This month’s Music Book Review had to be a Christmas book. Last year I reviewed the 12 Engines of Christmas, a Thomas the Tank Engine version of this festive favourite song, and this year I have found another brilliant book version of this song. To be honest, we have at least 3 book versions of this song that I can immediately think of, and I can never resist singing the book to and with the children rather than just read it with them.
The Twelve Days of Christmas, or Grandma is Overly Generous is written and illustrated by Alex T Smith.
The Twelve Days of Christmas, as well as being a favourite Christmas song, is a cumulative song. What on earth are cumulative songs? They are ones that exercise your memory, each verse building on the last one. You have to remember and sing the words from the previous verse before singing the next one.
No one really knows where the song comes from originally, but many think it may be French, and have come from a children’s memory game – like the game we often try to play in our car on long journeys where you go to the shops and each person buys more and more things each turn. I say try to play it, as with a 7 and 4 year old, the game is never very successful! In any case, the first written record of The Twelve Days of Christmas comes from a children’s book called Mirth Without Mischief published in 1780.
There are many different versions of The Twelve Days of Christmas, all with slightly different words, different gifts, and some versions have just 10 days rather than 12. The most well known version, and the one I know, comes from an arrangement of a traditional English folk melody written by Frederic Austin in the early 20th Century.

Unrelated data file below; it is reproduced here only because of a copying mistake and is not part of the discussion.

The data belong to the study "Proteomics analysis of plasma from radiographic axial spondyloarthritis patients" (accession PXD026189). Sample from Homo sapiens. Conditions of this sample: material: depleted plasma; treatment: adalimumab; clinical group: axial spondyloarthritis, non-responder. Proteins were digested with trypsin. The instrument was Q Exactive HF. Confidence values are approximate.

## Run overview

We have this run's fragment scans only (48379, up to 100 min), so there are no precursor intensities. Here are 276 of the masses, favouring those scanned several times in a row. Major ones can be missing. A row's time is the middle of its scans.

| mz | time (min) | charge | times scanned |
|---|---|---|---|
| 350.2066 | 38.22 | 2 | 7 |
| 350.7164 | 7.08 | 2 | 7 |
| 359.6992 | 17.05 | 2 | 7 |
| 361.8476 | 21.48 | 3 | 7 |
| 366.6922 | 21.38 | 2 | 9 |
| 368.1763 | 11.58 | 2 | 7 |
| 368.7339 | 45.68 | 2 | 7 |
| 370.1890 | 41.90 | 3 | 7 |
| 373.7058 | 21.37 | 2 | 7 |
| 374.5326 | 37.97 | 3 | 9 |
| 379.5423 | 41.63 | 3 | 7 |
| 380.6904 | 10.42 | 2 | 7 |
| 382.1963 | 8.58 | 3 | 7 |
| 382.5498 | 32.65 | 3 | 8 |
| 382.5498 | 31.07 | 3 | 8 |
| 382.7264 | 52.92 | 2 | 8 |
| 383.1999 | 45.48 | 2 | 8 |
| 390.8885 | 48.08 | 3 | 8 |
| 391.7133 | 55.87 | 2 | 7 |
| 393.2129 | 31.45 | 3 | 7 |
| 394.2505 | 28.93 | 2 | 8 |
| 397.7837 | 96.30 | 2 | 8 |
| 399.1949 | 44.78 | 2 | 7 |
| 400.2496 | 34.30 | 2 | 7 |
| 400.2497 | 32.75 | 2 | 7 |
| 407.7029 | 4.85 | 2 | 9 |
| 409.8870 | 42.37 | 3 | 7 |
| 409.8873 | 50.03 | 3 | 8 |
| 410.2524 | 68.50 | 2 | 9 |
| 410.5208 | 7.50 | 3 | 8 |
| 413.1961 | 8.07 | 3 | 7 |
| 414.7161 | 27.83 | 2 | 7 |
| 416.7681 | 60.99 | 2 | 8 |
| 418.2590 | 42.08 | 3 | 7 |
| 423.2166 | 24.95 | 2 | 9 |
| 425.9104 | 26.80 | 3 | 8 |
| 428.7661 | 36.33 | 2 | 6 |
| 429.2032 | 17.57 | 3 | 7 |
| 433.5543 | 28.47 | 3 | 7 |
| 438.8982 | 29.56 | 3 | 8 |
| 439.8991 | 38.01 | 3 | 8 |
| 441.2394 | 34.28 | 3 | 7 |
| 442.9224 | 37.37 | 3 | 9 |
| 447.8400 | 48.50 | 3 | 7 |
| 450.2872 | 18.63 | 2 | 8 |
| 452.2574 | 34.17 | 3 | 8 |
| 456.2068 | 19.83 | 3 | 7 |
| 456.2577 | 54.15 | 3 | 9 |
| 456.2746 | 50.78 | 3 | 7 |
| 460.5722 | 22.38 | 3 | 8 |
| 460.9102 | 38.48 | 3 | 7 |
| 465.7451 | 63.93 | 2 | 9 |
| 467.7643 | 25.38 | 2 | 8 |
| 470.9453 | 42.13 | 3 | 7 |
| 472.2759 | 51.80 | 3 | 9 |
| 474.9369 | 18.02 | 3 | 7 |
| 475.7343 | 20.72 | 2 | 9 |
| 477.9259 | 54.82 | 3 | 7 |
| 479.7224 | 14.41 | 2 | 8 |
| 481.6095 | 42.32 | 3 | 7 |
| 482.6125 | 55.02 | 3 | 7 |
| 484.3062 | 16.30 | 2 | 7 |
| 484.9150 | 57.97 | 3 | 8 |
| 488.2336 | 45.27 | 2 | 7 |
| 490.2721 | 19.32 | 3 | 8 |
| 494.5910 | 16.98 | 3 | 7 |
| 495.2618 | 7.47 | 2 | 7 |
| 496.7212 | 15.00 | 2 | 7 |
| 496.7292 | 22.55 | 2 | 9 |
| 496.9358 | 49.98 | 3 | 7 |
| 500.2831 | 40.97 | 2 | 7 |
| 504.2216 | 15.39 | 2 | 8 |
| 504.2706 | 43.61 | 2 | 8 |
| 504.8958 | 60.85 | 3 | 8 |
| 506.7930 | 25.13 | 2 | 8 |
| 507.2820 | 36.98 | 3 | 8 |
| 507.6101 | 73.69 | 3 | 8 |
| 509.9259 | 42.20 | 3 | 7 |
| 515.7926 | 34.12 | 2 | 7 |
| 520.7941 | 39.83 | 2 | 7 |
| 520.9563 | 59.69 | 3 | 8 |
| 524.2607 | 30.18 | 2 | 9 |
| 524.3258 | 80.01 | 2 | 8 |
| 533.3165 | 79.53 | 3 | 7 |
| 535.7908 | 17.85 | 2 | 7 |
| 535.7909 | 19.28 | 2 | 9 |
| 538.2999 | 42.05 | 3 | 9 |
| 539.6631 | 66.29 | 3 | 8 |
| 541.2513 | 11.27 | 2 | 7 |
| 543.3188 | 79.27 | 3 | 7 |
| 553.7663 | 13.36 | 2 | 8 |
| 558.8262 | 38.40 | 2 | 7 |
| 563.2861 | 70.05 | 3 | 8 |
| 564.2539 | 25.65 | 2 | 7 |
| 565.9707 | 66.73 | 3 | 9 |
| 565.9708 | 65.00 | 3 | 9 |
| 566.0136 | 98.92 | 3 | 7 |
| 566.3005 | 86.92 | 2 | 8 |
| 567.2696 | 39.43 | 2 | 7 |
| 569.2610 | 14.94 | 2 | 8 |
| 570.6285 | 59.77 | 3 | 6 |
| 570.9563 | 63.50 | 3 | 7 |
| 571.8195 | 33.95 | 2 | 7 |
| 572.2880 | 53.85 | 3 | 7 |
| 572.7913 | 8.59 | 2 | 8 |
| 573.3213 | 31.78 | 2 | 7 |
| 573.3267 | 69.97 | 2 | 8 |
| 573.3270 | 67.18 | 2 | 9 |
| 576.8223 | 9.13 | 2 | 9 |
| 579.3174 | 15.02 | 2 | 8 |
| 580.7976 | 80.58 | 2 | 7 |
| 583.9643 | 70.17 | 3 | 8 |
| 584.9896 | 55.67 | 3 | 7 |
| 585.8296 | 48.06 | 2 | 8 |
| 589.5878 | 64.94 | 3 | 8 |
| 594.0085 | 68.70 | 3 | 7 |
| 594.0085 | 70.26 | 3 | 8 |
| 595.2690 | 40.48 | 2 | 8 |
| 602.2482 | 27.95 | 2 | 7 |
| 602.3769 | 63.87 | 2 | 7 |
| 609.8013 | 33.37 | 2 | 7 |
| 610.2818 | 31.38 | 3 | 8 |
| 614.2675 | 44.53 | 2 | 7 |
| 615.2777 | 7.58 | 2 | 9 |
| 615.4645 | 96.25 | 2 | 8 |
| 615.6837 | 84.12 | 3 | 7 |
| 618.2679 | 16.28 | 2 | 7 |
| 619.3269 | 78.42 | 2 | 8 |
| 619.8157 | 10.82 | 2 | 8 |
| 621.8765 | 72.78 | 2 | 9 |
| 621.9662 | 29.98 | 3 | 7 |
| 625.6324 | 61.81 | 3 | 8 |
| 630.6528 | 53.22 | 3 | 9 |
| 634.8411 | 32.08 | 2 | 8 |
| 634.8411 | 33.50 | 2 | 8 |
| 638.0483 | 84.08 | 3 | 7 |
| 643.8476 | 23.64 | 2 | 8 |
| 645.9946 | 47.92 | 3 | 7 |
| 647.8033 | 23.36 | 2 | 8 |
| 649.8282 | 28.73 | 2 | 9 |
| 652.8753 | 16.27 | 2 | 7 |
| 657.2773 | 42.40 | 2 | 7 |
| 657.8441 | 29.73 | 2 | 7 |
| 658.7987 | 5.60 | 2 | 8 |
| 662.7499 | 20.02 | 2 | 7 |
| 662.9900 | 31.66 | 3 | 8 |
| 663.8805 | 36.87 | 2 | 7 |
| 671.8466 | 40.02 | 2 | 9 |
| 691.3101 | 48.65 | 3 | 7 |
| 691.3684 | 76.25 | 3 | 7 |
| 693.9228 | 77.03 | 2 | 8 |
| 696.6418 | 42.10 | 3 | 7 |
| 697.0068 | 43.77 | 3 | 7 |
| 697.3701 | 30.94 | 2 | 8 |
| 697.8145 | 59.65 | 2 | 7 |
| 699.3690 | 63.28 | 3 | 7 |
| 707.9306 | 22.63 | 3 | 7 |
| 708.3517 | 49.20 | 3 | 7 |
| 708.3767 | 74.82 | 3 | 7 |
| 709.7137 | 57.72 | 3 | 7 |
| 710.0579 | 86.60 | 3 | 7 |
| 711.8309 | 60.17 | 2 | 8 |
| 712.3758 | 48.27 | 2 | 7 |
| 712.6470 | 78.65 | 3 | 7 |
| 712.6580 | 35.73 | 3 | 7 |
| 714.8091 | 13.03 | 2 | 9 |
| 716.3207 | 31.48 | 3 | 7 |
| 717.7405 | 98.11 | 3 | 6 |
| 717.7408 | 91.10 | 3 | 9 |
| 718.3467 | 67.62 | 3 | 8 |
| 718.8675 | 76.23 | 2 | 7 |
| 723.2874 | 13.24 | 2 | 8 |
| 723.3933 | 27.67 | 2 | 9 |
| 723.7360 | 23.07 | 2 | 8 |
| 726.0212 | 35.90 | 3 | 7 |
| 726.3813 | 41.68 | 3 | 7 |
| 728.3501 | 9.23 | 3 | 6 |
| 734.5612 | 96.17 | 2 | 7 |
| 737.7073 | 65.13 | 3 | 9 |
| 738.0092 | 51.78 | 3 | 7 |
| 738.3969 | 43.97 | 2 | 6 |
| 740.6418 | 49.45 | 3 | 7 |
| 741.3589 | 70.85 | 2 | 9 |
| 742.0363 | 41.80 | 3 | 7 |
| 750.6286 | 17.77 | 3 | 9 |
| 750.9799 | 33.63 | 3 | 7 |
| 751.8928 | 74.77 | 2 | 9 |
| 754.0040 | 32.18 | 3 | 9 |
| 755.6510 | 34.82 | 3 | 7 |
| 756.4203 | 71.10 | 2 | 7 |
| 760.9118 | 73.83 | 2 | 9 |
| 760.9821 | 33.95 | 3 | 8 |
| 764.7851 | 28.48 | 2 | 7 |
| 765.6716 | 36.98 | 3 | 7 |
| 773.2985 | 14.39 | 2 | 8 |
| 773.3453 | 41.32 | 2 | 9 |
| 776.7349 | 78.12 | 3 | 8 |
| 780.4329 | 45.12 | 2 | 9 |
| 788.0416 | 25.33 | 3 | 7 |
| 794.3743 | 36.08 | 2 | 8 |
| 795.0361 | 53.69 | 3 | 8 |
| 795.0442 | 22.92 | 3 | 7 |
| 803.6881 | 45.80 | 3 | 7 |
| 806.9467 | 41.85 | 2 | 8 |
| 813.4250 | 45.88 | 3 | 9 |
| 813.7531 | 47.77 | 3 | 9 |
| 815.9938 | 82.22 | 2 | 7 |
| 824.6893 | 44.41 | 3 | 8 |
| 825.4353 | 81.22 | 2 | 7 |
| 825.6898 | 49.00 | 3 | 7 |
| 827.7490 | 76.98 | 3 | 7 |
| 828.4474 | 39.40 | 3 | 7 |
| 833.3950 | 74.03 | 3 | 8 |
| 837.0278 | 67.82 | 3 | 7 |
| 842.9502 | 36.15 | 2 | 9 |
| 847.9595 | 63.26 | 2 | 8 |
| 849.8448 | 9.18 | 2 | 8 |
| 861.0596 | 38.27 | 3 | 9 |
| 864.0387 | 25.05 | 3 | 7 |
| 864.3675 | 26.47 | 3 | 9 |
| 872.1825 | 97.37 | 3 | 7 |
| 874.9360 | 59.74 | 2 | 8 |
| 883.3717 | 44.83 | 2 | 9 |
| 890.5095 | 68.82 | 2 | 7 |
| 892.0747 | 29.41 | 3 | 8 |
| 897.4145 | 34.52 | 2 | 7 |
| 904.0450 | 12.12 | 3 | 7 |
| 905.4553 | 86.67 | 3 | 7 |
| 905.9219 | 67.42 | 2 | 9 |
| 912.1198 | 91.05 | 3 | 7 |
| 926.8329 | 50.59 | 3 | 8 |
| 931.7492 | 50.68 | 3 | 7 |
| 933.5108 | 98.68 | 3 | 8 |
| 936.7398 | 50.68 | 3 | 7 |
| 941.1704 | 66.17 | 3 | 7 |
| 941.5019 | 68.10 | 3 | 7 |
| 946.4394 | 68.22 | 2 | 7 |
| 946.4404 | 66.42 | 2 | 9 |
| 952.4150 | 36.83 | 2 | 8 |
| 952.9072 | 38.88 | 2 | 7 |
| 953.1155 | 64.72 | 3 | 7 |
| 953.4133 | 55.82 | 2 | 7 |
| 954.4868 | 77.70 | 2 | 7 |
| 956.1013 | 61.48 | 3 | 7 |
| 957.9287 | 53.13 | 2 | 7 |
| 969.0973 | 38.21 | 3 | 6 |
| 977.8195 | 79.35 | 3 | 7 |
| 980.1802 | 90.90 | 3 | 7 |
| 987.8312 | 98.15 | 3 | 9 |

When are the 12 Days of Christmas?
The 12 days of Christmas run from Christmas Day on 25 December until 6 January. In the story of the nativity, the 12 days of Christmas go from the day Jesus Christ is born, until the visit of the Three Wise Men. I am not sure what the traditions are where you are reading this, but in the UK it is traditional to make sure you have removed your Christmas decorations by the 12th night, I have been brought up to believe that it is bad luck to keep the decorations up beyond 12th night. My husband would take them down on Boxing Day if he thought he could get away with it. He can’t!
Onto the book
Every family has different traditions when it comes to Christmas, and every family has different rules and traditions when it comes to gift giving at Christmas. My family has always been very generous at Christmas, probably especially my mum. So when I saw this book with its sub heading “or Grandma is Overly Generous”, I couldn’t help but smile and had to buy it! I am very glad that I did.
This is a really lovely retelling of the story/song. In this version the gifts come from Grandma rather than a True Love, which is highly appropriate and believable for children, even if some of the gifts themselves test children’s suspension of disbelief.
The book generally sticks pretty faithfully to the words of the original song but with a few notable alterations such as 10 rhinos racing, and the gift on the 12th day, which is probably my favourite given the rest of the song. I won’t spoil the book by telling you what it is here.
The book was written and illustrated by Alex T Smith who was the official World Book Day illustrator in 2014. At the end of the book Mr Smith explains that as Frederic Austin arranged the song with the tune it is now known for in the Edwardian period of UK history, he decided to set the book (and his illustrations) in this period. He has tried to be faithful to the fashions of the time in his beautiful illustrations.
I think the details I like best in here are the postmarks for each parcel, which give just a little hint of what that day’s new gift might be before you turn over and find out for yourself.
This is one of my favourite retellings of one of my favourite Christmas songs. It is definitely written with children in mind, given that it is Grandma rather than a True Love who is giving the gifts, but I don’t think there is really an age limit either upper or lower, for enjoying this book. Especially if you sing it together rather than just read it!
At the time of writing this review the book was available on Amazon priced at £6.84 (down from £9.99).